The town was somehow even MORE dog friendly than Prague. Within the first 2 hours I was given a discount at a local shop because the owner hit it off with Olive so much and at lunch, the restaurant owner gave me a free desert because he loved that I was traveling with her. The hostel owner was also very taken with Olive and she was allowed to roam leash-free in the hostel courtyard. Olive also made many furry friends just walking around the city and in the outlining parks where she played off-leash.
We were allowed almost everywhere in Cesky Krumlov old town except the castle. This is actually a big bummer in this town because the walls cover a solid perimeter of the outside and (I’m assuming) offer amazing views. Not being able to experience this castle was the first time I felt held back by having a dog with me.
On the second day, a Czech friend we had met in Ghent earlier in the trip came all the way from the eastern end of the country to visit with us and took us to a castle nearby called Hluboká Castle where we were allowed to go inside and it was pretty deserted. It was so great to see Bara again and to be able to take Olive into bars with us while we caught up on the last month. It’s also nice only paying the equivalent of $1 for a local beer. Czech Republic is swell.
That being said, I have to warn about one of the down-sides of the Czech Republic - their train system. More often than not your train will be running late. Which is fine if you’ve got all the time in the world, but if you have a connection to make to another country or worst - multiple connection to make, don’t assume you’ll make that connection.
Our next stop from Cesky Krumlov was Innsbruck (purely because I found out dogs are not allowed on night trains, so my whole Prague to Zurich by night train idea was squashed and I now had to travel 2 separate days to get to my next destination of Lausanne, Switzerland). The journey was as follows: Cesky Krumlov to Ceske Budejovice. Ceske Budejovice to Linz. Linz to Innsbruck. Each connection was about 20 minutes of layover which is normal plenty of time, especially for these smaller train stations.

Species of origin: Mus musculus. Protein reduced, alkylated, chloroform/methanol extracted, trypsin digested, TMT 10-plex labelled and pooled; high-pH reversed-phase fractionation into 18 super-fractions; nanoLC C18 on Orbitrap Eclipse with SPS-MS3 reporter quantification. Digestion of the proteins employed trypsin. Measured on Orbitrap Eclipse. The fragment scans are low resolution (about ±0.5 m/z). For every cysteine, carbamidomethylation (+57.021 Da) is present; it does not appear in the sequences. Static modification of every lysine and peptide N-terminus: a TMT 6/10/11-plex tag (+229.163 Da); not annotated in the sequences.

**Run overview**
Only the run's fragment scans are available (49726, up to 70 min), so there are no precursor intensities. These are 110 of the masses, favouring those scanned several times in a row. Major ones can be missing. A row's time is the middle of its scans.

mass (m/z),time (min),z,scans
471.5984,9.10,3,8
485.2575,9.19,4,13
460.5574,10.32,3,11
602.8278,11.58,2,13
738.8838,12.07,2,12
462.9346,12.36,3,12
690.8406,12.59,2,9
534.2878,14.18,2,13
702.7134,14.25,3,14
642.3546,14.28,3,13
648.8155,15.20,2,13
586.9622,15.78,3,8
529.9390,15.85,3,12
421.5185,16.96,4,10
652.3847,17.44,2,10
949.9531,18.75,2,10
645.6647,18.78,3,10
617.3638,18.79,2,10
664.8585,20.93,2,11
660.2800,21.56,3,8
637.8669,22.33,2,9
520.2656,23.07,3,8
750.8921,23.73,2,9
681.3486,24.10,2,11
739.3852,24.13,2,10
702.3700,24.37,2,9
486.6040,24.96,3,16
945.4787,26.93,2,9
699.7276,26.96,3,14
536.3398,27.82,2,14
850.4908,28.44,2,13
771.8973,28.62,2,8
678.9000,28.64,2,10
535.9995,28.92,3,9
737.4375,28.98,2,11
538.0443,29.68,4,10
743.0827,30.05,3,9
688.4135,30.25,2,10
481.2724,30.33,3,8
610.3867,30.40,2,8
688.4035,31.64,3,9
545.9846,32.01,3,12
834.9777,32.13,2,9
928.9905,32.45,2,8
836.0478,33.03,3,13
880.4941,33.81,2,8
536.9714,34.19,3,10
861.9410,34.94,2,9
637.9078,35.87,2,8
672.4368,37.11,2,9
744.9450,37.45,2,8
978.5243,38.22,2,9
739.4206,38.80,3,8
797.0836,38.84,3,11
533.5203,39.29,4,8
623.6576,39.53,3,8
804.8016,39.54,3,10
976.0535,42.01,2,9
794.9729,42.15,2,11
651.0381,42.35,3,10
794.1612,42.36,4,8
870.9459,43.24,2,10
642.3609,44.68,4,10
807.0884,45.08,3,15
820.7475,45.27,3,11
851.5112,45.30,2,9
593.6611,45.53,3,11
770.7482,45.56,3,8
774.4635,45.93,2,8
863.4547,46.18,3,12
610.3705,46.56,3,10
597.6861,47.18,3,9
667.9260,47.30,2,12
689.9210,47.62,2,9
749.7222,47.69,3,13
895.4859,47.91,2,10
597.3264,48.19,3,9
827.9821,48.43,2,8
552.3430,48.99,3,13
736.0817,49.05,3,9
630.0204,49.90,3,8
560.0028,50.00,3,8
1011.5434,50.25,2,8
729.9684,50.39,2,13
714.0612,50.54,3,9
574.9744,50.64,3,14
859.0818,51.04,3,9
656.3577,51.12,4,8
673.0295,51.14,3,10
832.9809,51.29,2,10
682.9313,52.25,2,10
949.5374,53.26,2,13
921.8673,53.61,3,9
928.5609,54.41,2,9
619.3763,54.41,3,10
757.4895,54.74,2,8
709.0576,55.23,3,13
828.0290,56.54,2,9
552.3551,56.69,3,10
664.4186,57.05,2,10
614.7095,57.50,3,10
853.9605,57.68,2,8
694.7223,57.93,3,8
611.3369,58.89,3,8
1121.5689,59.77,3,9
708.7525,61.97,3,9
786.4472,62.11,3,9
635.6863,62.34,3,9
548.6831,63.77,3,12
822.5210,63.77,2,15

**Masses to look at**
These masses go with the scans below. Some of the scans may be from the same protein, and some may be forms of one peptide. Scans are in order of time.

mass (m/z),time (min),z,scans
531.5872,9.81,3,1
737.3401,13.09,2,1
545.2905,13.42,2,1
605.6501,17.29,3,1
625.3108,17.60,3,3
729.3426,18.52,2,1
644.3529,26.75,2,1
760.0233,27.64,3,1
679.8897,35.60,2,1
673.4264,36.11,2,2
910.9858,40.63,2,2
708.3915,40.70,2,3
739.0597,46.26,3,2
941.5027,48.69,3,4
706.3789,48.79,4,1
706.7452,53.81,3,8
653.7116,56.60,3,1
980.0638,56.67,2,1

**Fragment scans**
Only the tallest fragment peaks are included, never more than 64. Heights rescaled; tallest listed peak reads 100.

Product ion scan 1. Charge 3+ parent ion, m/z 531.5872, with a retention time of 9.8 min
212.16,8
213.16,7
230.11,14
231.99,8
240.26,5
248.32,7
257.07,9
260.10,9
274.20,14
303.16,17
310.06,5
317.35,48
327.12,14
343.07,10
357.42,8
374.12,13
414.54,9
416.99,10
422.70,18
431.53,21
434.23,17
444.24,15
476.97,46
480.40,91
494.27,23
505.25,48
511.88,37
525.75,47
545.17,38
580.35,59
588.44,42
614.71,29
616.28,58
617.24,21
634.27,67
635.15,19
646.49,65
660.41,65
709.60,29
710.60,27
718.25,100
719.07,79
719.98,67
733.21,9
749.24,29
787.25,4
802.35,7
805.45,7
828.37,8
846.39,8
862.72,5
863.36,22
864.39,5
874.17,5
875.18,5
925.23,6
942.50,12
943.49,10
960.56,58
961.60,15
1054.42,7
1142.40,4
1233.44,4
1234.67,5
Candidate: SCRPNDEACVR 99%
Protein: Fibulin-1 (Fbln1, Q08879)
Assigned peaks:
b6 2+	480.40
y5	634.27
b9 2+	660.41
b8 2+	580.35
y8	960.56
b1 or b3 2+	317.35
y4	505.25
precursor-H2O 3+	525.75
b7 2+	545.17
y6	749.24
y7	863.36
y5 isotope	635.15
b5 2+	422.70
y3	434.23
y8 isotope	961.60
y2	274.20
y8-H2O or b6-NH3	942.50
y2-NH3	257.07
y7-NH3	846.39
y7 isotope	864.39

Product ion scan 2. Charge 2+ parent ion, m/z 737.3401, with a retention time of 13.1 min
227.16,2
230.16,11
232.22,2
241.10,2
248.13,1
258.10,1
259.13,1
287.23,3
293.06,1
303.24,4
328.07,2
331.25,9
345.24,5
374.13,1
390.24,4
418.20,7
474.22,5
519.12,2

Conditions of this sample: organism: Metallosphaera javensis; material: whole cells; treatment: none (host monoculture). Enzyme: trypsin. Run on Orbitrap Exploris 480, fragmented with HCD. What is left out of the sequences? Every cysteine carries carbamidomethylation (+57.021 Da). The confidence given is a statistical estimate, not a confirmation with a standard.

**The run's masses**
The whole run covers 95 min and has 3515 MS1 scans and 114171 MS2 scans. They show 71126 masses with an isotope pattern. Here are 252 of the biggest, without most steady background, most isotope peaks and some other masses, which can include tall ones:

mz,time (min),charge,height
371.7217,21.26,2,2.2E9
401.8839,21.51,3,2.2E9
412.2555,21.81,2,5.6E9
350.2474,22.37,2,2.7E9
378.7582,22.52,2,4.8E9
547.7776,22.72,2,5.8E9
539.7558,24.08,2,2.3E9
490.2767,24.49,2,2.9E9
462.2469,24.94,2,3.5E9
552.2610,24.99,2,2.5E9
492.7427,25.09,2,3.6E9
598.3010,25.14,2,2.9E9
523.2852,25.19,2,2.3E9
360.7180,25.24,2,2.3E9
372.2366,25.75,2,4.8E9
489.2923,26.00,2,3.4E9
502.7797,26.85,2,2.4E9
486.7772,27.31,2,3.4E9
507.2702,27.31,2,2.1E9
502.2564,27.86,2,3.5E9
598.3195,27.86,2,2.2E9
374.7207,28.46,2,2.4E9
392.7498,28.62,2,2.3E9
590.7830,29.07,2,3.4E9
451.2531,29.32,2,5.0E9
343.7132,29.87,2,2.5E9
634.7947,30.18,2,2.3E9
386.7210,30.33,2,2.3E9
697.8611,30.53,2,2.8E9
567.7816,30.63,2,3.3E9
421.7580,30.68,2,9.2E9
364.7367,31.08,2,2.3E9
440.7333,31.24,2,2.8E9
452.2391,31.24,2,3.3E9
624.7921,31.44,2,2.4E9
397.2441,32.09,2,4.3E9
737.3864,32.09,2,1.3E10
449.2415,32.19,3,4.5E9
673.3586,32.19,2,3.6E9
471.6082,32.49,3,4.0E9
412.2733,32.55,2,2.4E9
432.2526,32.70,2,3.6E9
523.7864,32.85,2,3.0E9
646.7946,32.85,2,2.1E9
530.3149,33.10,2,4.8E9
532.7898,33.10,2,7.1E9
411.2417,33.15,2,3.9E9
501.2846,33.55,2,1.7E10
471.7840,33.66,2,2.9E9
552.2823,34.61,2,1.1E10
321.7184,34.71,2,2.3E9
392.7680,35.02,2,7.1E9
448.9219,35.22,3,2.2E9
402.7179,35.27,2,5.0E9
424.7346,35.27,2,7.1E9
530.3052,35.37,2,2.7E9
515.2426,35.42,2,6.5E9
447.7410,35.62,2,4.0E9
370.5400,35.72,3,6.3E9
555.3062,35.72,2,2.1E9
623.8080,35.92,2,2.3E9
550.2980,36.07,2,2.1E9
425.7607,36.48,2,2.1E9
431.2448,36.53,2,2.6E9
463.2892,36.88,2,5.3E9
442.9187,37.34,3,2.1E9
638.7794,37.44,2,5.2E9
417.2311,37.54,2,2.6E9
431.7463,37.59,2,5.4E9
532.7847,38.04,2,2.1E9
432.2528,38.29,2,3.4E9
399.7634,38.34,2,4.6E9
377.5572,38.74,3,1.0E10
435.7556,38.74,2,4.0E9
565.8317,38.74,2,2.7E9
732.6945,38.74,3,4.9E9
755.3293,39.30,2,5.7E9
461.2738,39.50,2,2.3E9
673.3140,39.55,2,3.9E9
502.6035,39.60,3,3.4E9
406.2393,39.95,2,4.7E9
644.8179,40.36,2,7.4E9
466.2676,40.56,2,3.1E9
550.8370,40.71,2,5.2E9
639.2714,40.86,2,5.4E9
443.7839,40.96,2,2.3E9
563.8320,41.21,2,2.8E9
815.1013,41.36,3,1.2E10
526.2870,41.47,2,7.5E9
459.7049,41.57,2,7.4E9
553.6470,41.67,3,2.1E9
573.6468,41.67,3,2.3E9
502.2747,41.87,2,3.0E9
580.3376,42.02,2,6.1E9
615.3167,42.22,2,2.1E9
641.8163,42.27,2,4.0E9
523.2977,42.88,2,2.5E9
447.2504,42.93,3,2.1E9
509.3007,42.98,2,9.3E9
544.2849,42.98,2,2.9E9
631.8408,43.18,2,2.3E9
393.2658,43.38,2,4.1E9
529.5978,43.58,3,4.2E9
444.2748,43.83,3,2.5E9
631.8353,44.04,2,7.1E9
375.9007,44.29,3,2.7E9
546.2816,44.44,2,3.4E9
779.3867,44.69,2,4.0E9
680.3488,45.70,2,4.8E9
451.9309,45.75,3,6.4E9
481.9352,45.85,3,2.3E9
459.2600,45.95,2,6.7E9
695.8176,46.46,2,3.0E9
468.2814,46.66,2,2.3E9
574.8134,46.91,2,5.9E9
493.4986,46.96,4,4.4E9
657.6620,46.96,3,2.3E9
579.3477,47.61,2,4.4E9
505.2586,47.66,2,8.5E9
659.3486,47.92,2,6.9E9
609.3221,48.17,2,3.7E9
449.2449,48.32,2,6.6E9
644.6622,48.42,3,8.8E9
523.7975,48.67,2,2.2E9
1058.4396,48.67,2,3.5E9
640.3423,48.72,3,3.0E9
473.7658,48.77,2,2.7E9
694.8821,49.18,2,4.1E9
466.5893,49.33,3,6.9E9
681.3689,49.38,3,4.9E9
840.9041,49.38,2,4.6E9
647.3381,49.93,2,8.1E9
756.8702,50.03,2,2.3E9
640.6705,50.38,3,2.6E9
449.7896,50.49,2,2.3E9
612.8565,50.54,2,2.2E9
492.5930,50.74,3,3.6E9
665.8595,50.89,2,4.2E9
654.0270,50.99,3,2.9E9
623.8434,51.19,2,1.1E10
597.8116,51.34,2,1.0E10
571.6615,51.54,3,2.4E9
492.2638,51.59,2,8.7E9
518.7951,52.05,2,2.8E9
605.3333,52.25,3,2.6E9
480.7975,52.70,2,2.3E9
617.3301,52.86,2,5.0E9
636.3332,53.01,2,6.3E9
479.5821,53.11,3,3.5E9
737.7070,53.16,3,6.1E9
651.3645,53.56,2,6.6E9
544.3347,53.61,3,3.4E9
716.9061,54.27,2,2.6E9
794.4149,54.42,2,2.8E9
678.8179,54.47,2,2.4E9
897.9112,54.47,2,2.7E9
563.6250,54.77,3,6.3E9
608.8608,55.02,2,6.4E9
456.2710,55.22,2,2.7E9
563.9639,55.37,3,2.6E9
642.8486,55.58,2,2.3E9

But remember what I said about Czech trains? What was meant to be an 6-hour journey turned into so much more. Right away, my first train from Cesky Krumlov was 15 minutes late. Which meant I had 5 minutes to connect but as long as it stayed on track, that 5 minutes was enough. About 2/3 of the way to Ceske Budejovice we were stopped and asked to walk to a few nearby busses that would take us the rest of the way. At this point I assumed I wouldn’t make it to Linz that day. Luckily (if you’d call it that) the Linz train wasn’t working so there were a separate fleet of busses waiting for those of us making the Linz connection. We piled into busses that seemed to enter towns for no reason at all and make elaborate turn-arounds then continue on their way. The whole thing was very strange. 2 hours later, about half-way to Linz, they dumped us off at some train station in the middle of nowhere and we all walked around like chickens with their heads cut off as no trains were marked. I got on the wrong train but thank god a local saw me and asked where I was headed then said I was on the wrong train before we took off. Finally, the Linz train had arrived and we all piled in. After waiting in that still train about 20 minutes (I have to mention the extreme heat. we were all sweating and poor olive panting so hard), the train started moving. A nice old Aussie couple sat in our car and we laughed about the ridiculous journey we’ve been on all morning. When a ticket-taker came by and saw our tickets he informed us all that we wouldn’t be making our respective connections on time (no shit) but gave us alternatives. The Aussies, a train 30 minutes later to Salzburg and for me a train 1 hour later to Innsbruck. This didn’t faze me at all, as I could at least have time to finally find something to eat!
At least Olive and I weren’t denied a ride this time. But boy was that a painful travel day.